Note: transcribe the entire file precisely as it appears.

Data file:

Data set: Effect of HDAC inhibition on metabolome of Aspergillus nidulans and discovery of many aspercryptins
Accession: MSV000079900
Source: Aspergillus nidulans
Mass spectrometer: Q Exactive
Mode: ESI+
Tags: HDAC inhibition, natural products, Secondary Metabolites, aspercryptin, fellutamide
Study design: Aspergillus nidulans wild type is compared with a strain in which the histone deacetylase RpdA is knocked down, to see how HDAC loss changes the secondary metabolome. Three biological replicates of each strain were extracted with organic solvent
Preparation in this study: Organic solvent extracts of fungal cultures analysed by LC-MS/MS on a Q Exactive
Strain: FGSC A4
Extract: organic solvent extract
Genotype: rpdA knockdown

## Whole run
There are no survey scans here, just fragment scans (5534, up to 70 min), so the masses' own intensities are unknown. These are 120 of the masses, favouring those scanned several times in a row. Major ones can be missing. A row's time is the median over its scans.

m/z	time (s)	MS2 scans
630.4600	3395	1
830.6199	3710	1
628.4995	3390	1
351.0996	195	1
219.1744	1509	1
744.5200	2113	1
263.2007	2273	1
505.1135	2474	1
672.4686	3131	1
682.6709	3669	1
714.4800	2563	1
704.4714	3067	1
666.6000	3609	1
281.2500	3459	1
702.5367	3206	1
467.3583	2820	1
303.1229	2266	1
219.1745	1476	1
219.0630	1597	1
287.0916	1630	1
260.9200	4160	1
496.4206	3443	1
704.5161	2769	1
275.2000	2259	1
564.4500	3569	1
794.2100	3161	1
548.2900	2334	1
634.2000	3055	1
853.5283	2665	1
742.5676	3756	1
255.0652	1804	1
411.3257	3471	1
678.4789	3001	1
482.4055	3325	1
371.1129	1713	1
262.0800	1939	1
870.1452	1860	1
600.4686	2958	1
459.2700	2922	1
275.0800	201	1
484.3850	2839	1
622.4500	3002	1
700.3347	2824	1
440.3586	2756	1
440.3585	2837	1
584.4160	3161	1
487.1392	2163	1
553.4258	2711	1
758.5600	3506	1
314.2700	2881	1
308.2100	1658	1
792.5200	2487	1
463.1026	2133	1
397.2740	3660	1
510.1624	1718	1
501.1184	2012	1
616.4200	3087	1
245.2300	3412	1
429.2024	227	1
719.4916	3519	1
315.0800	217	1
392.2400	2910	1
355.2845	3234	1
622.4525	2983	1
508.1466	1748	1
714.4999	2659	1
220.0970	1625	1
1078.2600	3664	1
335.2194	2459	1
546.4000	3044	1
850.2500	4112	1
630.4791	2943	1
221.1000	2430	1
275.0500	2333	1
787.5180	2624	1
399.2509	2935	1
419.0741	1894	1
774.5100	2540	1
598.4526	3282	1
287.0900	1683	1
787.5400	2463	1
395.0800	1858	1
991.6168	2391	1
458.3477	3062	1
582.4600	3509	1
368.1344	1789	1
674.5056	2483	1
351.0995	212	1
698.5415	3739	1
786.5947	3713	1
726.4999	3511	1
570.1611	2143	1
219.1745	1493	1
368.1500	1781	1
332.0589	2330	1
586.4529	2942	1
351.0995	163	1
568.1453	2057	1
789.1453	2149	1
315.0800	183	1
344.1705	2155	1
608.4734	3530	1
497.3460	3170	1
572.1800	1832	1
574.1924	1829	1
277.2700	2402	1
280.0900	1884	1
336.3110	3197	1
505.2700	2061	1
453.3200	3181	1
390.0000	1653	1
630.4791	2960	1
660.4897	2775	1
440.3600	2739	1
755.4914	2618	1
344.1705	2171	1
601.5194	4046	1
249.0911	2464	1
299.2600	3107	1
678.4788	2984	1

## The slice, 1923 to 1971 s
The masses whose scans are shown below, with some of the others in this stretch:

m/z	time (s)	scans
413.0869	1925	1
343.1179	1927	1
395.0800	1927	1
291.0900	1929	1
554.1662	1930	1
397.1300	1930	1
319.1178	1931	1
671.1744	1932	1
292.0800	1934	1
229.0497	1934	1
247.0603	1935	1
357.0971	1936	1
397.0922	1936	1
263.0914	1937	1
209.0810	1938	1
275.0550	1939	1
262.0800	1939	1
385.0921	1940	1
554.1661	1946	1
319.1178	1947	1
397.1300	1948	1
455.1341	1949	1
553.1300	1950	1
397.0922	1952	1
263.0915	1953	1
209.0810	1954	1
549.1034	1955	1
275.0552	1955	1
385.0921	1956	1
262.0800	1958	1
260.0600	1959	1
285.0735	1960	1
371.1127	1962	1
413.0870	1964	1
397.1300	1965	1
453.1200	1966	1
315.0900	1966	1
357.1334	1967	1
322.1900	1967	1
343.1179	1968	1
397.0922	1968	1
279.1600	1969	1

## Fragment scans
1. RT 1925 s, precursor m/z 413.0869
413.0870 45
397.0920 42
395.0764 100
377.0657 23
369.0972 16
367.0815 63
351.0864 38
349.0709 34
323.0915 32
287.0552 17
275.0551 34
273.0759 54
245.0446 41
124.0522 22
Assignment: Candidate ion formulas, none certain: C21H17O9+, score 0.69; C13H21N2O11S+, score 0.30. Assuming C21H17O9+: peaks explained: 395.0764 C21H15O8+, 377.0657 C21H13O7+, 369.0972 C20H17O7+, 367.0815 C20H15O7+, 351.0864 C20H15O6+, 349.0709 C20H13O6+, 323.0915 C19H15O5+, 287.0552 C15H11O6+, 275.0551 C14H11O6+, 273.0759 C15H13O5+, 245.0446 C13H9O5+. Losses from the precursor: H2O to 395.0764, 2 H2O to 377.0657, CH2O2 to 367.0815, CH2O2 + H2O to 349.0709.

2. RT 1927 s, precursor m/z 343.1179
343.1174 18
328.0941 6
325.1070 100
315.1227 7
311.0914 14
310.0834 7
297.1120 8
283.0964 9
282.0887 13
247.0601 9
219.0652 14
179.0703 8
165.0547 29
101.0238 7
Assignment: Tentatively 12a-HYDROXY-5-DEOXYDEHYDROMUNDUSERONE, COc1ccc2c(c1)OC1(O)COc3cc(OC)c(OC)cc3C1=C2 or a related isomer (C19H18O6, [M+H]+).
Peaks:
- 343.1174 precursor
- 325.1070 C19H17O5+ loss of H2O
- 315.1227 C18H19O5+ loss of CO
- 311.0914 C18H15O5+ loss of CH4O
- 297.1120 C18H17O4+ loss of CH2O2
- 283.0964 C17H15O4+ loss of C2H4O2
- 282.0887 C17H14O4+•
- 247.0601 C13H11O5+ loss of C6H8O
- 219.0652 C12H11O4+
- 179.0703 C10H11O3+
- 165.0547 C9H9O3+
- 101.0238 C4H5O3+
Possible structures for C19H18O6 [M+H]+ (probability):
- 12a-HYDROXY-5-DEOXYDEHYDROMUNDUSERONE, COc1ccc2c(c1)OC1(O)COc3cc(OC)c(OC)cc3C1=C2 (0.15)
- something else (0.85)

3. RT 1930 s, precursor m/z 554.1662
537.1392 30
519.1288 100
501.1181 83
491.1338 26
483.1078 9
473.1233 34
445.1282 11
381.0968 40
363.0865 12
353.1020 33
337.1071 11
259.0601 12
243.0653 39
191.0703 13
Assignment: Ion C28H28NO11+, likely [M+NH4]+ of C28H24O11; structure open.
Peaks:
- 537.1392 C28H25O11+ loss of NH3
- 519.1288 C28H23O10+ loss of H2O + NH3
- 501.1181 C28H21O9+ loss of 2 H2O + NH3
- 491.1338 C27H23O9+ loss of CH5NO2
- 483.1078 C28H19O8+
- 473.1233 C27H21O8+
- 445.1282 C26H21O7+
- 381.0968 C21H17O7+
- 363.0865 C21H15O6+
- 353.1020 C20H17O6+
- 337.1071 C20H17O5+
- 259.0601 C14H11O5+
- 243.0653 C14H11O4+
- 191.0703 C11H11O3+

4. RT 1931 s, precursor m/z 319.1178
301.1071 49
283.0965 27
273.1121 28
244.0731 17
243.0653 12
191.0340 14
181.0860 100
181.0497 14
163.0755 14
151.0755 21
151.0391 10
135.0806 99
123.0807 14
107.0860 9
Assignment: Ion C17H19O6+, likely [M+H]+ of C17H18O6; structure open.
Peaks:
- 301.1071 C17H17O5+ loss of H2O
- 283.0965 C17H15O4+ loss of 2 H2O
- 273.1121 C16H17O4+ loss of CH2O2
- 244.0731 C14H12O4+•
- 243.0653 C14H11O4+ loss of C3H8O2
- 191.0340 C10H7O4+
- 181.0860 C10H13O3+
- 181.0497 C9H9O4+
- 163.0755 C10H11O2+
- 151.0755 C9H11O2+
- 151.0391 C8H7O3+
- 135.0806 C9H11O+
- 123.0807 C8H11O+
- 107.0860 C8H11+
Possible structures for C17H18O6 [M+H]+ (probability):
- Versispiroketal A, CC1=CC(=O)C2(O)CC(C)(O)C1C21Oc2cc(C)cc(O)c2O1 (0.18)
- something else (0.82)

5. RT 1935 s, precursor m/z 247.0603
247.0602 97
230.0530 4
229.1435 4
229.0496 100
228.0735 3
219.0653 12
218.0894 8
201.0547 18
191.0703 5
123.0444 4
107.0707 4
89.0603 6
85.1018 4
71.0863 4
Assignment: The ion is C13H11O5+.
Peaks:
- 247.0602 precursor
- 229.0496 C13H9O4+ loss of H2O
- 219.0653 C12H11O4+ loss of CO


Data set: Effect of HDAC inhibition on metabolome of Aspergillus nidulans and discovery of many aspercryptins
Accession: MSV000079900
Source: Aspergillus nidulans
Mass spectrometer: Q Exactive
Mode: ESI+
Tags: HDAC inhibition, natural products, Secondary Metabolites, aspercryptin, fellutamide
Study design: Aspergillus nidulans wild type is compared with a strain in which the histone deacetylase RpdA is knocked down, to see how HDAC loss changes the secondary metabolome. Three biological replicates of each strain were extracted with organic solvent
Preparation in this study: Organic solvent extracts of fungal cultures analysed by LC-MS/MS on a Q Exactive
Strain: FGSC A4
Extract: organic solvent extract
Genotype: rpdA knockdown

## Whole run
There are no survey scans here, just fragment scans (5534, up to 70 min), so the masses' own intensities are unknown. These are 120 of the masses, favouring those scanned several times in a row. Major ones can be missing. A row's time is the median over its scans.

m/z	time (s)	MS2 scans
630.4600	3395	1
830.6199	3710	1
628.4995	3390	1
351.0996	195	1
219.1744	1509	1
744.5200	2113	1
263.2007	2273	1
505.1135	2474	1
672.4686	3131	1
682.6709	3669	1
714.4800	2563	1
704.4714	3067	1
666.6000	3609	1
281.2500	3459	1
702.5367	3206	1
467.3583	2820	1
303.1229	2266	1
219.1745	1476	1
219.0630	1597	1
287.0916	1630	1
260.9200	4160	1
496.4206	3443	1
704.5161	2769	1
275.2000	2259	1
564.4500	3569	1
794.2100	3161	1
548.2900	2334	1
634.2000	3055	1
853.5283	2665	1
742.5676	3756	1
255.0652	1804	1
411.3257	3471	1
678.4789	3001	1
482.4055	3325	1
371.1129	1713	1
262.0800	1939	1
870.1452	1860	1
600.4686	2958	1
459.2700	2922	1
275.0800	201	1
484.3850	2839	1
622.4500	3002	1
700.3347	2824	1
440.3586	2756	1
440.3585	2837	1
584.4160	3161	1
487.1392	2163	1
553.4258	2711	1
758.5600	3506	1
314.2700	2881	1
308.2100	1658	1
792.5200	2487	1
463.1026	2133	1
397.2740	3660	1
510.1624	1718	1
501.1184	2012	1
616.4200	3087	1
245.2300	3412	1
429.2024	227	1
719.4916	3519	1
315.0800	217	1
392.2400	2910	1
355.2845	3234	1
622.4525	2983	1
508.1466	1748	1
714.4999	2659	1
220.0970	1625	1
1078.2600	3664	1
335.2194	2459	1
546.4000	3044	1
850.2500	4112	1
630.4791	2943	1
221.1000	2430	1
275.0500	2333	1
787.5180	2624	1
399.2509	2935	1
419.0741	1894	1
774.5100	2540	1
598.4526	3282	1
287.0900	1683	1
787.5400	2463	1
395.0800	1858	1
991.6168	2391	1
458.3477	3062	1
582.4600	3509	1
368.1344	1789	1
674.5056	2483	1
351.0995	212	1
698.5415	3739	1
786.5947	3713	1
726.4999	3511	1
570.1611	2143	1
219.1745	1493	1
368.1500	1781	1
332.0589	2330	1
586.4529	2942	1
351.0995	163	1
568.1453	2057	1
789.1453	2149	1
315.0800	183	1
344.1705	2155	1
608.4734	3530	1
497.3460	3170	1
572.1800	1832	1
574.1924	1829	1
277.2700	2402	1
280.0900	1884	1
336.3110	3197	1
505.2700	2061	1
453.3200	3181	1
390.0000	1653	1
630.4791	2960	1
660.4897	2775	1
440.3600	2739	1
755.4914	2618	1
344.1705	2171	1
601.5194	4046	1
249.0911	2464	1
299.2600	3107	1
678.4788	2984	1

## The slice, 1923 to 1971 s
The masses whose scans are shown below, with some of the others in this stretch:

m/z	time (s)	scans
413.0869	1925	1
343.1179	1927	1
395.0800	1927	1
291.0900	1929	1
554.1662	1930	1
397.1300	1930	1
319.1178	1931	1
671.1744	1932	1
292.0800	1934	1
229.0497	1934	1
247.0603	1935	1
357.0971	1936	1
397.0922	1936	1
263.0914	1937	1
209.0810	1938	1
275.0550	1939	1
262.0800	1939	1
385.0921	1940	1
554.1661	1946	1
319.1178	1947	1
397.1300	1948	1
455.1341	1949	1
553.1300	1950	1
397.0922	1952	1
263.0915	1953	1
209.0810	1954	1
549.1034	1955	1
275.0552	1955	1
385.0921	1956	1
262.0800	1958	1
260.0600	1959	1
285.0735	1960	1
371.1127	1962	1
413.0870	1964	1
397.1300	1965	1
453.1200	1966	1
315.0900	1966	1
357.1334	1967	1
322.1900	1967	1
343.1179	1968	1
397.0922	1968	1
279.1600	1969	1

## Fragment scans
1. RT 1925 s, precursor m/z 413.0869
413.0870 45
397.0920 42
395.0764 100
377.0657 23
369.0972 16
367.0815 63
351.0864 38
349.0709 34
323.0915 32
287.0552 17
275.0551 34
273.0759 54
245.0446 41
124.0522 22
Assignment: Candidate ion formulas, none certain: C21H17O9+, score 0.69; C13H21N2O11S+, score 0.30. Assuming C21H17O9+: peaks explained: 395.0764 C21H15O8+, 377.0657 C21H13O7+, 369.0972 C20H17O7+, 367.0815 C20H15O7+, 351.0864 C20H15O6+, 349.0709 C20H13O6+, 323.0915 C19H15O5+, 287.0552 C15H11O6+, 275.0551 C14H11O6+, 273.0759 C15H13O5+, 245.0446 C13H9O5+. Losses from the precursor: H2O to 395.0764, 2 H2O to 377.0657, CH2O2 to 367.0815, CH2O2 + H2O to 349.0709.

2. RT 1927 s, precursor m/z 343.1179
343.1174 18
328.0941 6
325.1070 100
315.1227 7
311.0914 14
310.0834 7
297.1120 8
283.0964 9
282.0887 13
247.0601 9
219.0652 14
179.0703 8
165.0547 29
101.0238 7
Assignment: Tentatively 12a-HYDROXY-5-DEOXYDEHYDROMUNDUSERONE, COc1ccc2c(c1)OC1(O)COc3cc(OC)c(OC)cc3C1=C2 or a related isomer (C19H18O6, [M+H]+).
Peaks:
- 343.1174 precursor
- 325.1070 C19H17O5+ loss of H2O
- 315.1227 C18H19O5+ loss of CO
- 311.0914 C18H15O5+ loss of CH4O
- 297.1120 C18H17O4+ loss of CH2O2
- 283.0964 C17H15O4+ loss of C2H4O2
- 282.0887 C17H14O4+•
- 247.0601 C13H11O5+ loss of C6H8O
- 219.0652 C12H11O4+
- 179.0703 C10H11O3+
- 165.0547 C9H9O3+
- 101.0238 C4H5O3+
Possible structures for C19H18O6 [M+H]+ (probability):
- 12a-HYDROXY-5-DEOXYDEHYDROMUNDUSERONE, COc1ccc2c(c1)OC1(O)COc3cc(OC)c(OC)cc3C1=C2 (0.15)
- something else (0.85)

3. RT 1930 s, precursor m/z 554.1662
537.1392 30
519.1288 100
501.1181 83
491.1338 26
483.1078 9
473.1233 34
445.1282 11
381.0968 40
363.0865 12
353.1020 33
337.1071 11
259.0601 12
243.0653 39
191.0703 13
Assignment: Ion C28H28NO11+, likely [M+NH4]+ of C28H24O11; structure open.
Peaks:
- 537.1392 C28H25O11+ loss of NH3
- 519.1288 C28H23O10+ loss of H2O + NH3
- 501.1181 C28H21O9+ loss of 2 H2O + NH3
- 491.1338 C27H23O9+ loss of CH5NO2
- 483.1078 C28H19O8+
- 473.1233 C27H21O8+
- 445.1282 C26H21O7+
- 381.0968 C21H17O7+
- 363.0865 C21H15O6+
- 353.1020 C20H17O6+
- 337.1071 C20H17O5+
- 259.0601 C14H11O5+
- 243.0653 C14H11O4+
- 191.0703 C11H11O3+

4. RT 1931 s, precursor m/z 319.1178
301.1071 49
283.0965 27
273.1121 28
244.0731 17
243.0653 12
191.0340 14
181.0860 100
181.0497 14
163.0755 14
151.0755 21
151.0391 10
135.0806 99
123.0807 14
107.0860 9
Assignment: Ion C17H19O6+, likely [M+H]+ of C17H18O6; structure open.
Peaks:
- 301.1071 C17H17O5+ loss of H2O
- 283.0965 C17H15O4+ loss of 2 H2O
- 273.1121 C16H17O4+ loss of CH2O2
- 244.0731 C14H12O4+•
- 243.0653 C14H11O4+ loss of C3H8O2
- 191.0340 C10H7O4+
- 181.0860 C10H13O3+
- 181.0497 C9H9O4+
- 163.0755 C10H11O2+
- 151.0755 C9H11O2+
- 151.0391 C8H7O3+
- 135.0806 C9H11O+
- 123.0807 C8H11O+
- 107.0860 C8H11+
Possible structures for C17H18O6 [M+H]+ (probability):
- Versispiroketal A, CC1=CC(=O)C2(O)CC(C)(O)C1C21Oc2cc(C)cc(O)c2O1 (0.18)
- something else (0.82)

5. RT 1935 s, precursor m/z 247.0603
247.0602 97
230.0530 4
229.1435 4
229.0496 100
228.0735 3
219.0653 12
218.0894 8
201.0547 18
191.0703 5
123.0444 4
107.0707 4
89.0603 6
85.1018 4
71.0863 4
Assignment: The ion is C13H11O5+.
Peaks:
- 247.0602 precursor
- 229.0496 C13H9O4+ loss of H2O
- 219.0653 C12H11O4+ loss of CO